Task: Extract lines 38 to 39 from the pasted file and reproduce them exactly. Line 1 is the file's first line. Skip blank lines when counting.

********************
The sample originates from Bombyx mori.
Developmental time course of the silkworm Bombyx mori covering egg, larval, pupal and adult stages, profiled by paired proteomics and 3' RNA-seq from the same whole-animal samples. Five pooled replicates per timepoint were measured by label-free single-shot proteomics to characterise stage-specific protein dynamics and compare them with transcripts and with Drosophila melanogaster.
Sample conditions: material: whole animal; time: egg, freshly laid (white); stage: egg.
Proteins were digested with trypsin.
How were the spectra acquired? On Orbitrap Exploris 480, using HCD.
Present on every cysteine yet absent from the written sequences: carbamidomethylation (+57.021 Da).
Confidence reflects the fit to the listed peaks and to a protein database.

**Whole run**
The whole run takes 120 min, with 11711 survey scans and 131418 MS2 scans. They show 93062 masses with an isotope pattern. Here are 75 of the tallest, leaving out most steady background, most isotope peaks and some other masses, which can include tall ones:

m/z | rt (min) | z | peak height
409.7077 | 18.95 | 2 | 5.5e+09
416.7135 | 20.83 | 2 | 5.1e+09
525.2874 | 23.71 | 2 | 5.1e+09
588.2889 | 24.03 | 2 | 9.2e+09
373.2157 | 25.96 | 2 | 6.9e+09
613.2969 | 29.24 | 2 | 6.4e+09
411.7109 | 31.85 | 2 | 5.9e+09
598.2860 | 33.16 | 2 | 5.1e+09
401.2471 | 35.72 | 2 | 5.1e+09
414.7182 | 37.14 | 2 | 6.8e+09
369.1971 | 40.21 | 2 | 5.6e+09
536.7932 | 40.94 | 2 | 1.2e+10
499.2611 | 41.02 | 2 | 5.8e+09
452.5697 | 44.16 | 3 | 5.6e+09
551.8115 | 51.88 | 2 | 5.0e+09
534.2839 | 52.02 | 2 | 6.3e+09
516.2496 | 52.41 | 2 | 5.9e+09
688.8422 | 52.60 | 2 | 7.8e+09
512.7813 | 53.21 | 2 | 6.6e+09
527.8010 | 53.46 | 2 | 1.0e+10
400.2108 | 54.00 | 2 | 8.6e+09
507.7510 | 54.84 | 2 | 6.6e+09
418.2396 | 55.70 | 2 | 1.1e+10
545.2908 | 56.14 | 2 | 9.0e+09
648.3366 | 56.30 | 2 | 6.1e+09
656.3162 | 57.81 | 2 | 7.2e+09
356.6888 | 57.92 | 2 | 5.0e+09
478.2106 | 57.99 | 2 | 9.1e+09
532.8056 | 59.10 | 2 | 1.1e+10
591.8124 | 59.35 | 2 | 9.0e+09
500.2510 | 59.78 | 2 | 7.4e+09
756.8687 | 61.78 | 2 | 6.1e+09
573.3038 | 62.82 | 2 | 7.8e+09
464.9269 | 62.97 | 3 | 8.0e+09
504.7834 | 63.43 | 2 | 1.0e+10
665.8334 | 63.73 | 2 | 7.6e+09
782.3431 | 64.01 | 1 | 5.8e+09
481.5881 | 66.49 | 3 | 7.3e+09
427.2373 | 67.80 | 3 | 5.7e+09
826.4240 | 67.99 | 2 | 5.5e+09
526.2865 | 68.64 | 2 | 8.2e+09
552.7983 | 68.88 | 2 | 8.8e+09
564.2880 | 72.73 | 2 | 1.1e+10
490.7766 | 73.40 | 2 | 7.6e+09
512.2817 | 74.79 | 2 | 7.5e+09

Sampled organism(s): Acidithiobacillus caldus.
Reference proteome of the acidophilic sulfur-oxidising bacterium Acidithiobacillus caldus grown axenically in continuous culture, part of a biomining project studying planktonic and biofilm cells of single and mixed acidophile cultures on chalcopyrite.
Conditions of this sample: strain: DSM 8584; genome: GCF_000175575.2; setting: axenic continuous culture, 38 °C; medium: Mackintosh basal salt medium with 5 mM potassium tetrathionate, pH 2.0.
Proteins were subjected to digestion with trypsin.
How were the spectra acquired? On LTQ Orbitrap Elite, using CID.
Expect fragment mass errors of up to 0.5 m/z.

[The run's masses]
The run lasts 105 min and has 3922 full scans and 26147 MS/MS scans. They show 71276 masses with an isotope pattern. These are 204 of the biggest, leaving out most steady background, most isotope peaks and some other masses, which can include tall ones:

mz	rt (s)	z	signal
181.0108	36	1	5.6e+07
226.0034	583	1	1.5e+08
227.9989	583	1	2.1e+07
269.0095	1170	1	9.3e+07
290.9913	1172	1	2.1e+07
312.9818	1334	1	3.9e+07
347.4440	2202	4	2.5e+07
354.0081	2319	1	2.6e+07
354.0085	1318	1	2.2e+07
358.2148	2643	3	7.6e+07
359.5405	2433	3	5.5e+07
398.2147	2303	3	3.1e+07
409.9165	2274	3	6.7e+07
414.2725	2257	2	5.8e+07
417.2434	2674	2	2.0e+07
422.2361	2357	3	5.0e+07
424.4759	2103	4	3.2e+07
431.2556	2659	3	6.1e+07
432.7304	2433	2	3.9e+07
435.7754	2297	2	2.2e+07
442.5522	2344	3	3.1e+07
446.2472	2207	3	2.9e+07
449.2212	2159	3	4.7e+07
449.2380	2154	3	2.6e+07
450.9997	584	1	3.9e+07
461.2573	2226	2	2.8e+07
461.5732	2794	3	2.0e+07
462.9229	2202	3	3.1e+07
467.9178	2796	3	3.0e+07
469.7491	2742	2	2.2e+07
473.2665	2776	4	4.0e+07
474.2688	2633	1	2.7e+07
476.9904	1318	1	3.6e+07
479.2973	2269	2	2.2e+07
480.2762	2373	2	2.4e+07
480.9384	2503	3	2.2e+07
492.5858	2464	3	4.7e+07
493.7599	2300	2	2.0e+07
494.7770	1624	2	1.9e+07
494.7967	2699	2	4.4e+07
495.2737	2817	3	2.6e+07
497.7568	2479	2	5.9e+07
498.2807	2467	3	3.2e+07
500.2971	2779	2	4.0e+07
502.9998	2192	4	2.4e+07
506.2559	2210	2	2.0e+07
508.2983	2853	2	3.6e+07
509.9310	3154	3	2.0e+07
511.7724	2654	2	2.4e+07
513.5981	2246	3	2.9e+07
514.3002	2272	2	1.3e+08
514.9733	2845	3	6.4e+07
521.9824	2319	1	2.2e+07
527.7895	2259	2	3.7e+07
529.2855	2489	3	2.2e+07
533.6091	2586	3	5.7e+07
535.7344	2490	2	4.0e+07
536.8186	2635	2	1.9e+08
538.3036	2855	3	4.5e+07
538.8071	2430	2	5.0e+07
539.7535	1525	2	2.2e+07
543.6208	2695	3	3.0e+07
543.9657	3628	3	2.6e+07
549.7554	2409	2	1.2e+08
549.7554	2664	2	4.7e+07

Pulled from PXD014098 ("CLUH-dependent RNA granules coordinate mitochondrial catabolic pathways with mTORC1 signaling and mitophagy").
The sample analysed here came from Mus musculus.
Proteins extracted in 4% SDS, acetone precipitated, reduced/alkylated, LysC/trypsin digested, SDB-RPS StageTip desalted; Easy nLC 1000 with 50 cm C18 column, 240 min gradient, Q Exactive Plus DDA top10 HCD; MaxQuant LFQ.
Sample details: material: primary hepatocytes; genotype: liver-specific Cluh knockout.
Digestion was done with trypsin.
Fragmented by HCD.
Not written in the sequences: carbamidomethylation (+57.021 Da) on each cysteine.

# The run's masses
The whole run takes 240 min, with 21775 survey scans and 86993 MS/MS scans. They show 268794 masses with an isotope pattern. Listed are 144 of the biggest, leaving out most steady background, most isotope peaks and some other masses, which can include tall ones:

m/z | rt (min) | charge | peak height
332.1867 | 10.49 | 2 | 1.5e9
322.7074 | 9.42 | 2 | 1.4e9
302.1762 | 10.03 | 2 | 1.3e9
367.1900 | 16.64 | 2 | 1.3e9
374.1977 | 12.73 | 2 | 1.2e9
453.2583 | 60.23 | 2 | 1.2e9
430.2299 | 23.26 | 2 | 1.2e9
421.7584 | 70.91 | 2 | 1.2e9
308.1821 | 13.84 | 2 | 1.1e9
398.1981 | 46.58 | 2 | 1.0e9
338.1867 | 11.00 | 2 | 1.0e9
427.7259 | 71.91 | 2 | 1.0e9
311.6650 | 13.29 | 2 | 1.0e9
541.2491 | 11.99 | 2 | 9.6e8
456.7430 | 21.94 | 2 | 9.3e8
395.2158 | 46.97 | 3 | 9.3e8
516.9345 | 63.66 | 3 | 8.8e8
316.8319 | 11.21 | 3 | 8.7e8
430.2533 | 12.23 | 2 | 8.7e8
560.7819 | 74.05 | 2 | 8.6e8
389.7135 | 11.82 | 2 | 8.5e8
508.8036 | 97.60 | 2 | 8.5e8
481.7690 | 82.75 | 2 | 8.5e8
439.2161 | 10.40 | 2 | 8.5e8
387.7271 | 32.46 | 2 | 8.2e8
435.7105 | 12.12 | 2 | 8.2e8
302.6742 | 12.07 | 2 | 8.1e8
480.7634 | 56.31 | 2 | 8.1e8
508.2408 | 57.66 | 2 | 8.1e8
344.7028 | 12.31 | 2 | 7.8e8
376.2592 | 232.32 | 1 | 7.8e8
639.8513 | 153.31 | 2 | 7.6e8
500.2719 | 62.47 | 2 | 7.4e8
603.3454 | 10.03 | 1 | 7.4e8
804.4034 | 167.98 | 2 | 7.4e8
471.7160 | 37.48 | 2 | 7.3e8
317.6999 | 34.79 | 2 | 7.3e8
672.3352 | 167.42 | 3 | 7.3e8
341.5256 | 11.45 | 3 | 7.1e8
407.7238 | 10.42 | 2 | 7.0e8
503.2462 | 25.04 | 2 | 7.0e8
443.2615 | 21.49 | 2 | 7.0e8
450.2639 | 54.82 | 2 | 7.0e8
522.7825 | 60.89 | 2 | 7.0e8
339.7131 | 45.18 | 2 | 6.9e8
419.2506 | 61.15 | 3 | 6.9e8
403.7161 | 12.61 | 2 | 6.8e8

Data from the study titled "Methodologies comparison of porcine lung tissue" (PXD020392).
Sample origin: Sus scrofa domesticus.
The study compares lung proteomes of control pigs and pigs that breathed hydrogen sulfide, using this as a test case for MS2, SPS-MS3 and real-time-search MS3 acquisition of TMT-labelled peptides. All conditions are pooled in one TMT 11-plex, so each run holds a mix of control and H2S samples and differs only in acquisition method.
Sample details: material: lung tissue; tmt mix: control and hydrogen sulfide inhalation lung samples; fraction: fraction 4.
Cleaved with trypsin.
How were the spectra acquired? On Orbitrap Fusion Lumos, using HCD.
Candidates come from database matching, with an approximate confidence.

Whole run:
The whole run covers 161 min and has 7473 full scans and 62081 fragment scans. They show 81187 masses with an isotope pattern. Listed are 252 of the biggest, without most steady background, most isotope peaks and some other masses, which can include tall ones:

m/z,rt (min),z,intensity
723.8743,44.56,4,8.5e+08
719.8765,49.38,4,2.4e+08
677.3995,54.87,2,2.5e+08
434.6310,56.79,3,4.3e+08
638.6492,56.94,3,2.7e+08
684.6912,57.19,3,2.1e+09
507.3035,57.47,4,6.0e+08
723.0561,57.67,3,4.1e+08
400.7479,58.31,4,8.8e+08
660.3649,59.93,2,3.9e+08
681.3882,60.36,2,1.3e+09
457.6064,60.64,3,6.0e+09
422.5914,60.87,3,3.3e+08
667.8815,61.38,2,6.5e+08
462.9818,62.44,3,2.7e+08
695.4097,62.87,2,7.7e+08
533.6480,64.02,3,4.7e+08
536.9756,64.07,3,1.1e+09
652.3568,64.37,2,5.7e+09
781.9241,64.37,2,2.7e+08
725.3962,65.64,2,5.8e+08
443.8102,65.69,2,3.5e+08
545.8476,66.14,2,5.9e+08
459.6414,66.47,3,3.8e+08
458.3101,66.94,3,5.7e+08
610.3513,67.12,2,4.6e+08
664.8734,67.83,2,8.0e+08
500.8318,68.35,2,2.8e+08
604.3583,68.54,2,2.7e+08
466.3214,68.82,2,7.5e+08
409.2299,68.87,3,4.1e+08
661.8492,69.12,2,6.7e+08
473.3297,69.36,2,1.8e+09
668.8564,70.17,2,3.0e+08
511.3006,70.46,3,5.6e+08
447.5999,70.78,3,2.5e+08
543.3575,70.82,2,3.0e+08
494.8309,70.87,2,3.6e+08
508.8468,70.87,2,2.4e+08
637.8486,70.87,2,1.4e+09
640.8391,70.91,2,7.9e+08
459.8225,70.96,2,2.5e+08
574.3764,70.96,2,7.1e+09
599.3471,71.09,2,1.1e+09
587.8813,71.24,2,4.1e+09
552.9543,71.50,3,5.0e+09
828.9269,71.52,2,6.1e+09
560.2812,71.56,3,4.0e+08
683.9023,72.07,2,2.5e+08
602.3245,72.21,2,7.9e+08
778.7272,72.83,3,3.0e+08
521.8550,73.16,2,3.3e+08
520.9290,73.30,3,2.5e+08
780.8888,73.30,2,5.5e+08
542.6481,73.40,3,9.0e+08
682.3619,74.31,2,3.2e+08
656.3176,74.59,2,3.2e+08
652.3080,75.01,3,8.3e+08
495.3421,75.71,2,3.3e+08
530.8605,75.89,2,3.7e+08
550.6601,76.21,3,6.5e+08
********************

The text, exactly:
478.2106 | 57.99 | 2 | 9.1e+09
532.8056 | 59.10 | 2 | 1.1e+10